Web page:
So when Jeff changed the name, I was first impressed that the show was taking another step along this path and then sort of disheartened. I LIKE Jeff as a charming asshole, and I really hope the show doesn't change him too much, even though its long-term goals seem almost completely centered on him becoming a better person. If he's going to become a better person, then I almost want it to be like pulling teeth, like him realizing that he's kind of an asshole is the absolute last thing he'd ever do. But, then, the moment was really a nice one, so maybe I'm complaining about something that's not really worth worrying that much about. I do think if they completely rewire Jeff, they've pretty much cornered the show in a way that will be hard to get out of without some fancy writing, but I trust this writing staff.

That said, I rather enjoyed the storylines tonight, and I thought all of them used the characters well enough. I was least enamored of the adventures of the girls, as they tried to show Annie what a real penis looked like so she could accurately display how to slip a condom on one while giving her presentation at the STD festival. I liked the way Alison Brie played Annie's supreme innocence, and I liked the way Shirley and Britta gave differing answers when Annie asked if the penis on the dummy was a large one, but the whole of the storyline felt a little undercooked. (Indeed, it often feels like the show has a sort of generic trouble writing for its female characters, though all have been written well at one point or another.)

The Troy and Abed storyline was better, if only because the show has so slowly built up the rapport between these two, to the point where they could pretty much just hang out in the background of every scene and still be one of the best things about any given episode. Watching the two enter their competition to prove which was the better athlete on campus kind of came out of nowhere (as it was intended to, I suppose), but it was funny, since the actors are both great physical comedians. I also like Abed having to wait for an inspirational song to come on before he could challenge Troy at arm wrestling.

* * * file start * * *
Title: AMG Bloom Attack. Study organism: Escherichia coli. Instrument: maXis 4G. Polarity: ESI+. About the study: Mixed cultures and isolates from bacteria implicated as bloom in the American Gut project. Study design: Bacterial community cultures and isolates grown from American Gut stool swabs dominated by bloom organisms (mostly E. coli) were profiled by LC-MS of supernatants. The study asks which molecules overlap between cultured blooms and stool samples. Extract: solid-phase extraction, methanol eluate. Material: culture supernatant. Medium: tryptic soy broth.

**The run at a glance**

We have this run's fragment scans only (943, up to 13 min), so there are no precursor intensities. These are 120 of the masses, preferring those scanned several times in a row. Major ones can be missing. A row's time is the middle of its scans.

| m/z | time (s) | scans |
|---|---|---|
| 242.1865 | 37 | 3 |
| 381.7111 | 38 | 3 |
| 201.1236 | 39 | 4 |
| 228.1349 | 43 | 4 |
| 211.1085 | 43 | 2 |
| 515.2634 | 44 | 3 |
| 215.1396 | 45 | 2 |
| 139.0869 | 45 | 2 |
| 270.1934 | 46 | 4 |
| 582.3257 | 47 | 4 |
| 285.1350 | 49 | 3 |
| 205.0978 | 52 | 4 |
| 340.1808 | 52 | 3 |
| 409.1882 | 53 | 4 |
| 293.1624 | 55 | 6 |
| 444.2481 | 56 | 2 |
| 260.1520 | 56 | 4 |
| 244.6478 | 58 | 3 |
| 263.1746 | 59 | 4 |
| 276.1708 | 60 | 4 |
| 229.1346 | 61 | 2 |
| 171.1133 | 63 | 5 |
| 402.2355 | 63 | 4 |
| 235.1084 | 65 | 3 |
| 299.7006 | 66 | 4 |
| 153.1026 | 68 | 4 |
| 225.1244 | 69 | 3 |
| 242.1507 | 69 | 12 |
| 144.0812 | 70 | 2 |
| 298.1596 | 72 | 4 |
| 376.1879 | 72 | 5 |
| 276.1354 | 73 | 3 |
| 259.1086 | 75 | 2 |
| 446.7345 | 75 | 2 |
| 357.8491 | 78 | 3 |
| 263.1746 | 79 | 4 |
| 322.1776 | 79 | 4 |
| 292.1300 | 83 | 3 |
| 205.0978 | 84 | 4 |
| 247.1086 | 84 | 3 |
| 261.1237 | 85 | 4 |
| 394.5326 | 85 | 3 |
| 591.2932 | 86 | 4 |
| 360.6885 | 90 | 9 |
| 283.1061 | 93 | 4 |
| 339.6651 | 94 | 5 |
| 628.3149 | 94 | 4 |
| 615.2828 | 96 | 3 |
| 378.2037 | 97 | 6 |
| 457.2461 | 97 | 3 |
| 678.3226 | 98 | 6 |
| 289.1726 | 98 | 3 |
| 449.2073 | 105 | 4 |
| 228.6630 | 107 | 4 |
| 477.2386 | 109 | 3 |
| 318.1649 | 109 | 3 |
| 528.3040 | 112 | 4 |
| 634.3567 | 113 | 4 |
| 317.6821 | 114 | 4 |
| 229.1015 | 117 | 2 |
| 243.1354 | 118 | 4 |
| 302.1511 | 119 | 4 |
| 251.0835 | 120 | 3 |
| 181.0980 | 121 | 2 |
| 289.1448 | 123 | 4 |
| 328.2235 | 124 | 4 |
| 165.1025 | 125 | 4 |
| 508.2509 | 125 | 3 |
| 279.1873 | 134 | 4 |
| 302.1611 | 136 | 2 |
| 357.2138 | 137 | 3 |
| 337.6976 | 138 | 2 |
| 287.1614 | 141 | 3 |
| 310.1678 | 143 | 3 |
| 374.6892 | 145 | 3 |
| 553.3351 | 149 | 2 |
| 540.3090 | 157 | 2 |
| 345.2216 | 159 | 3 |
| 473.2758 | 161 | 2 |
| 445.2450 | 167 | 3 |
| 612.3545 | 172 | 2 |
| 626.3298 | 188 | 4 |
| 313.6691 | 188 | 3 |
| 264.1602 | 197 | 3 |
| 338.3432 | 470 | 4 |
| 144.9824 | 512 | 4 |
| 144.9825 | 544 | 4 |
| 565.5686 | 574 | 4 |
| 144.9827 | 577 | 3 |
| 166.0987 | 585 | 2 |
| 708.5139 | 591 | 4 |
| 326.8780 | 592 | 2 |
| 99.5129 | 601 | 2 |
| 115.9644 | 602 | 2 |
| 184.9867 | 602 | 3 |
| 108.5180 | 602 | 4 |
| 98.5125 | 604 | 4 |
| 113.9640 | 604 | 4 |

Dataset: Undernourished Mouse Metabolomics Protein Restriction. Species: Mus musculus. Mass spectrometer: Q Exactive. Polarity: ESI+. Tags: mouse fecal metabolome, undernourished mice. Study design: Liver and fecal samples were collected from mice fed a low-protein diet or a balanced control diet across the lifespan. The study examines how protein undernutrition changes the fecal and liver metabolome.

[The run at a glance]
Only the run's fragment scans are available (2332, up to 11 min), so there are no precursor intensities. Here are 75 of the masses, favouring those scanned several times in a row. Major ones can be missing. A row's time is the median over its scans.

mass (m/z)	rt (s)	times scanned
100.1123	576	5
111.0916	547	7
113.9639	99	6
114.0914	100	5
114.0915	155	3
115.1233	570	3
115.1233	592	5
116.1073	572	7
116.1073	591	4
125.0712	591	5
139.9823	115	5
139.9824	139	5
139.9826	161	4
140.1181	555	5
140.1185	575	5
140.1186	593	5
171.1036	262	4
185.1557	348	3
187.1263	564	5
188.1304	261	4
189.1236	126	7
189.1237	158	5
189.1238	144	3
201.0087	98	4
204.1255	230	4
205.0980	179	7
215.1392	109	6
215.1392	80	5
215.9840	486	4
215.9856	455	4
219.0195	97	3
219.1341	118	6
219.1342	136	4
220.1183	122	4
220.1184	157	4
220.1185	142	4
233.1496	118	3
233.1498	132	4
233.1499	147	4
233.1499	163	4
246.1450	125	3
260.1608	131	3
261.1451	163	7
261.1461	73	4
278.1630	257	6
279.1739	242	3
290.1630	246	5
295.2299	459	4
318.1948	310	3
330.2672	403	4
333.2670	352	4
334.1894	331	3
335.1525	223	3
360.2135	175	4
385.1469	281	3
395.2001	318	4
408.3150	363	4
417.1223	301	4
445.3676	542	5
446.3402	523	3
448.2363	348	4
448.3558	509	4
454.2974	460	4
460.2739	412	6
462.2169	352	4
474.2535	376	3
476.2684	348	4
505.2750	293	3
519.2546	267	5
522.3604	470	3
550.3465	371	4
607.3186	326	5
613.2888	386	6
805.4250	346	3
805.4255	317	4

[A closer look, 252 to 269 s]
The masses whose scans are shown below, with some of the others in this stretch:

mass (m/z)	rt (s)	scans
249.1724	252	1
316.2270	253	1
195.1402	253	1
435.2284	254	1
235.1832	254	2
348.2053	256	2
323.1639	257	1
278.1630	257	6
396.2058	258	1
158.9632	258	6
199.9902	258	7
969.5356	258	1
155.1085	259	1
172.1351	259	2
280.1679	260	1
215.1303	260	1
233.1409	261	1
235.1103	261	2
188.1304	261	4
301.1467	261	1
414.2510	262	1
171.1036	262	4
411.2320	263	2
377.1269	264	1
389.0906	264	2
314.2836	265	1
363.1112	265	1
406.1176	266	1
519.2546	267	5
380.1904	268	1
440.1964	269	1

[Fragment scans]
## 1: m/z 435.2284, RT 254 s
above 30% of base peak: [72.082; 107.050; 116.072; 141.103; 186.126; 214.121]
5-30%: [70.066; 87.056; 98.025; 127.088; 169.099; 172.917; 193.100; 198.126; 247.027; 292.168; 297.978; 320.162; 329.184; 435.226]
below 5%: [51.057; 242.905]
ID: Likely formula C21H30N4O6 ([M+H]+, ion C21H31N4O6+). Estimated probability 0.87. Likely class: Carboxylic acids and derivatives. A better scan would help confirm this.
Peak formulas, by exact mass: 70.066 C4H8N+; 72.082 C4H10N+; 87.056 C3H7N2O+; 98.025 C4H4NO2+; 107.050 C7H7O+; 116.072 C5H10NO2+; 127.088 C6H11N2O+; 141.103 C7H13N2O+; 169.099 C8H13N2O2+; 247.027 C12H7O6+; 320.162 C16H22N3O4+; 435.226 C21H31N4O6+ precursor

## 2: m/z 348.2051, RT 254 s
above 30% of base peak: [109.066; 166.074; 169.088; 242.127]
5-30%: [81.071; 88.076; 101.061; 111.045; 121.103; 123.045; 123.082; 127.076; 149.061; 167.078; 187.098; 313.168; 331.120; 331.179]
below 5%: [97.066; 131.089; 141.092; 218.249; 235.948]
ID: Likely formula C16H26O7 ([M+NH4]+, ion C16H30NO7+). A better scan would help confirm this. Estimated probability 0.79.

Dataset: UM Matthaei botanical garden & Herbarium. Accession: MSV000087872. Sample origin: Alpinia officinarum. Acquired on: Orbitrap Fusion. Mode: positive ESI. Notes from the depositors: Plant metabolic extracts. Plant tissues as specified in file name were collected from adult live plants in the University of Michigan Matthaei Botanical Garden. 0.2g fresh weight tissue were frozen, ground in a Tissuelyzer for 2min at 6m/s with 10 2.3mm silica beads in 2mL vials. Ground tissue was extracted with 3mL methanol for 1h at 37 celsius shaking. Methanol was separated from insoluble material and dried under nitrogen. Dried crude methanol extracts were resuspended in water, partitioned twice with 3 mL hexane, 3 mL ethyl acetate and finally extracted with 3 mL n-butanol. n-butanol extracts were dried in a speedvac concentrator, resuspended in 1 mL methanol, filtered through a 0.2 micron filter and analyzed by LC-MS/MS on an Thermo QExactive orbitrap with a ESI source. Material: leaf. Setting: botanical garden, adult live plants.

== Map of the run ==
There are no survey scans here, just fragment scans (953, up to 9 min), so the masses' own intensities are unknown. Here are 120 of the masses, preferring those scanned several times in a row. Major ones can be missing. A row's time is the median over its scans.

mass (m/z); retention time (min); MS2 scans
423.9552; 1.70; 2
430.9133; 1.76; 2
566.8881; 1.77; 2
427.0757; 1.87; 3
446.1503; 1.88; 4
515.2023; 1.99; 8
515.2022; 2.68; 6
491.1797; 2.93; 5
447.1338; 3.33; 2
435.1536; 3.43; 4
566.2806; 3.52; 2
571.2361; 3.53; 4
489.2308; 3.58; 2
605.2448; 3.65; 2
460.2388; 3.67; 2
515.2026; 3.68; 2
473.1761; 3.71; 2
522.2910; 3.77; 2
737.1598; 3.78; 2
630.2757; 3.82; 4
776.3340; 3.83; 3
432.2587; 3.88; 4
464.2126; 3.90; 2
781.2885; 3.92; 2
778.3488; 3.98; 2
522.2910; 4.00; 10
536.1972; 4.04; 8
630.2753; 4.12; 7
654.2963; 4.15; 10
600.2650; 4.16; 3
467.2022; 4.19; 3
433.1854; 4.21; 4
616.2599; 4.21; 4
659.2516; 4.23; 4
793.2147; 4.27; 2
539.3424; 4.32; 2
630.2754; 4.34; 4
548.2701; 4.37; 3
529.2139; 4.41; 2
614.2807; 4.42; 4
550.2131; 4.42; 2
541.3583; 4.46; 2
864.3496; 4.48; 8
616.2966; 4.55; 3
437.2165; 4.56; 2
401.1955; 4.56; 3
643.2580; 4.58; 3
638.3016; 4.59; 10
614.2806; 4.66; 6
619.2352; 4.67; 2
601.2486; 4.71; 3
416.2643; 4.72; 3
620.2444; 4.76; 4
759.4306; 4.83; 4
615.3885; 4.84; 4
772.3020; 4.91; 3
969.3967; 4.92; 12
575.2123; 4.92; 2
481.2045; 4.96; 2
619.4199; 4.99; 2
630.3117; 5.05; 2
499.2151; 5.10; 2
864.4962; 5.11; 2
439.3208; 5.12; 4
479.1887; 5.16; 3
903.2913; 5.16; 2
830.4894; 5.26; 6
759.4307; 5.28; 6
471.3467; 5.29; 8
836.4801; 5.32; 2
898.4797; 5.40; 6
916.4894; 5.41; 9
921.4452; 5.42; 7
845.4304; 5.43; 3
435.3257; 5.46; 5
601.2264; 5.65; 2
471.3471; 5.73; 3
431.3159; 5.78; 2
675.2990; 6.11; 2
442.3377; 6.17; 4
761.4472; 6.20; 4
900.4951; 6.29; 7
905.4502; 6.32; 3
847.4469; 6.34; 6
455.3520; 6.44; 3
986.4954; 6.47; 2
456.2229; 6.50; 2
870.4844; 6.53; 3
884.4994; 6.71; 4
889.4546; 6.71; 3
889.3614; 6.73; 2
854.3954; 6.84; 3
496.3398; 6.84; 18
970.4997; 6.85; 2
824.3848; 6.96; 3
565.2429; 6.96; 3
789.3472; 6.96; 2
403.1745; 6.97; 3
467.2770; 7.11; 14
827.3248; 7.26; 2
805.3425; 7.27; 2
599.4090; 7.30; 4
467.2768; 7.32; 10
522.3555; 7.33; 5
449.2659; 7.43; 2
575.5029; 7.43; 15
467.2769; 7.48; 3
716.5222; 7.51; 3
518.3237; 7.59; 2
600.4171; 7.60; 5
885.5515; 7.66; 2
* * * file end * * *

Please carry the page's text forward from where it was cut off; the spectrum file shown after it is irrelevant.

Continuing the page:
But it was the main plot, where Jeff and Pierce went on a double date and Sharon Lawrence turned up to play a wise, older call girl, that took up most of the time in the episode and was the most interesting. While I had some issues with how it wrapped up, I enjoyed the majority of it, and I liked the way the show used the STD event to keep all of the storylines grounded and roughly in the same spheres. While I have some concerns about the show's long-term future, they're not strong enough that I'm anything other than mildly cranky. "Politics of Human Sexuality" is another fine and funny episode of a show that's rapidly turned into one of my favorites.

Stray observations:

  • Lots of great new sideline characters introduced tonight. In particular, I hope Liz Cackowski (who's a writer on the show) turns up again as the school's counselor.
  • "Secretary is a little demaning to women. I help the dean do office-y things."
  • "It's impossible to guard you. Your eyes are gentle and mysterious."
  • "Taking a call girl to an STD fair. There's a joke here."
  • "Being a virgin in this day and age is something to be proud of. You're like a unicorn."
  • "Can you ever really own a horse?"
  • "Wow. Me. In a dune buggy. With syphilis. This is going on the fridge."
  • "Giant thumb in a turtleneck. Whoopty-do."
  • "Yeah. It's pretty much yikers for me too."
  • "Go, Abed, go! Before people sex one another."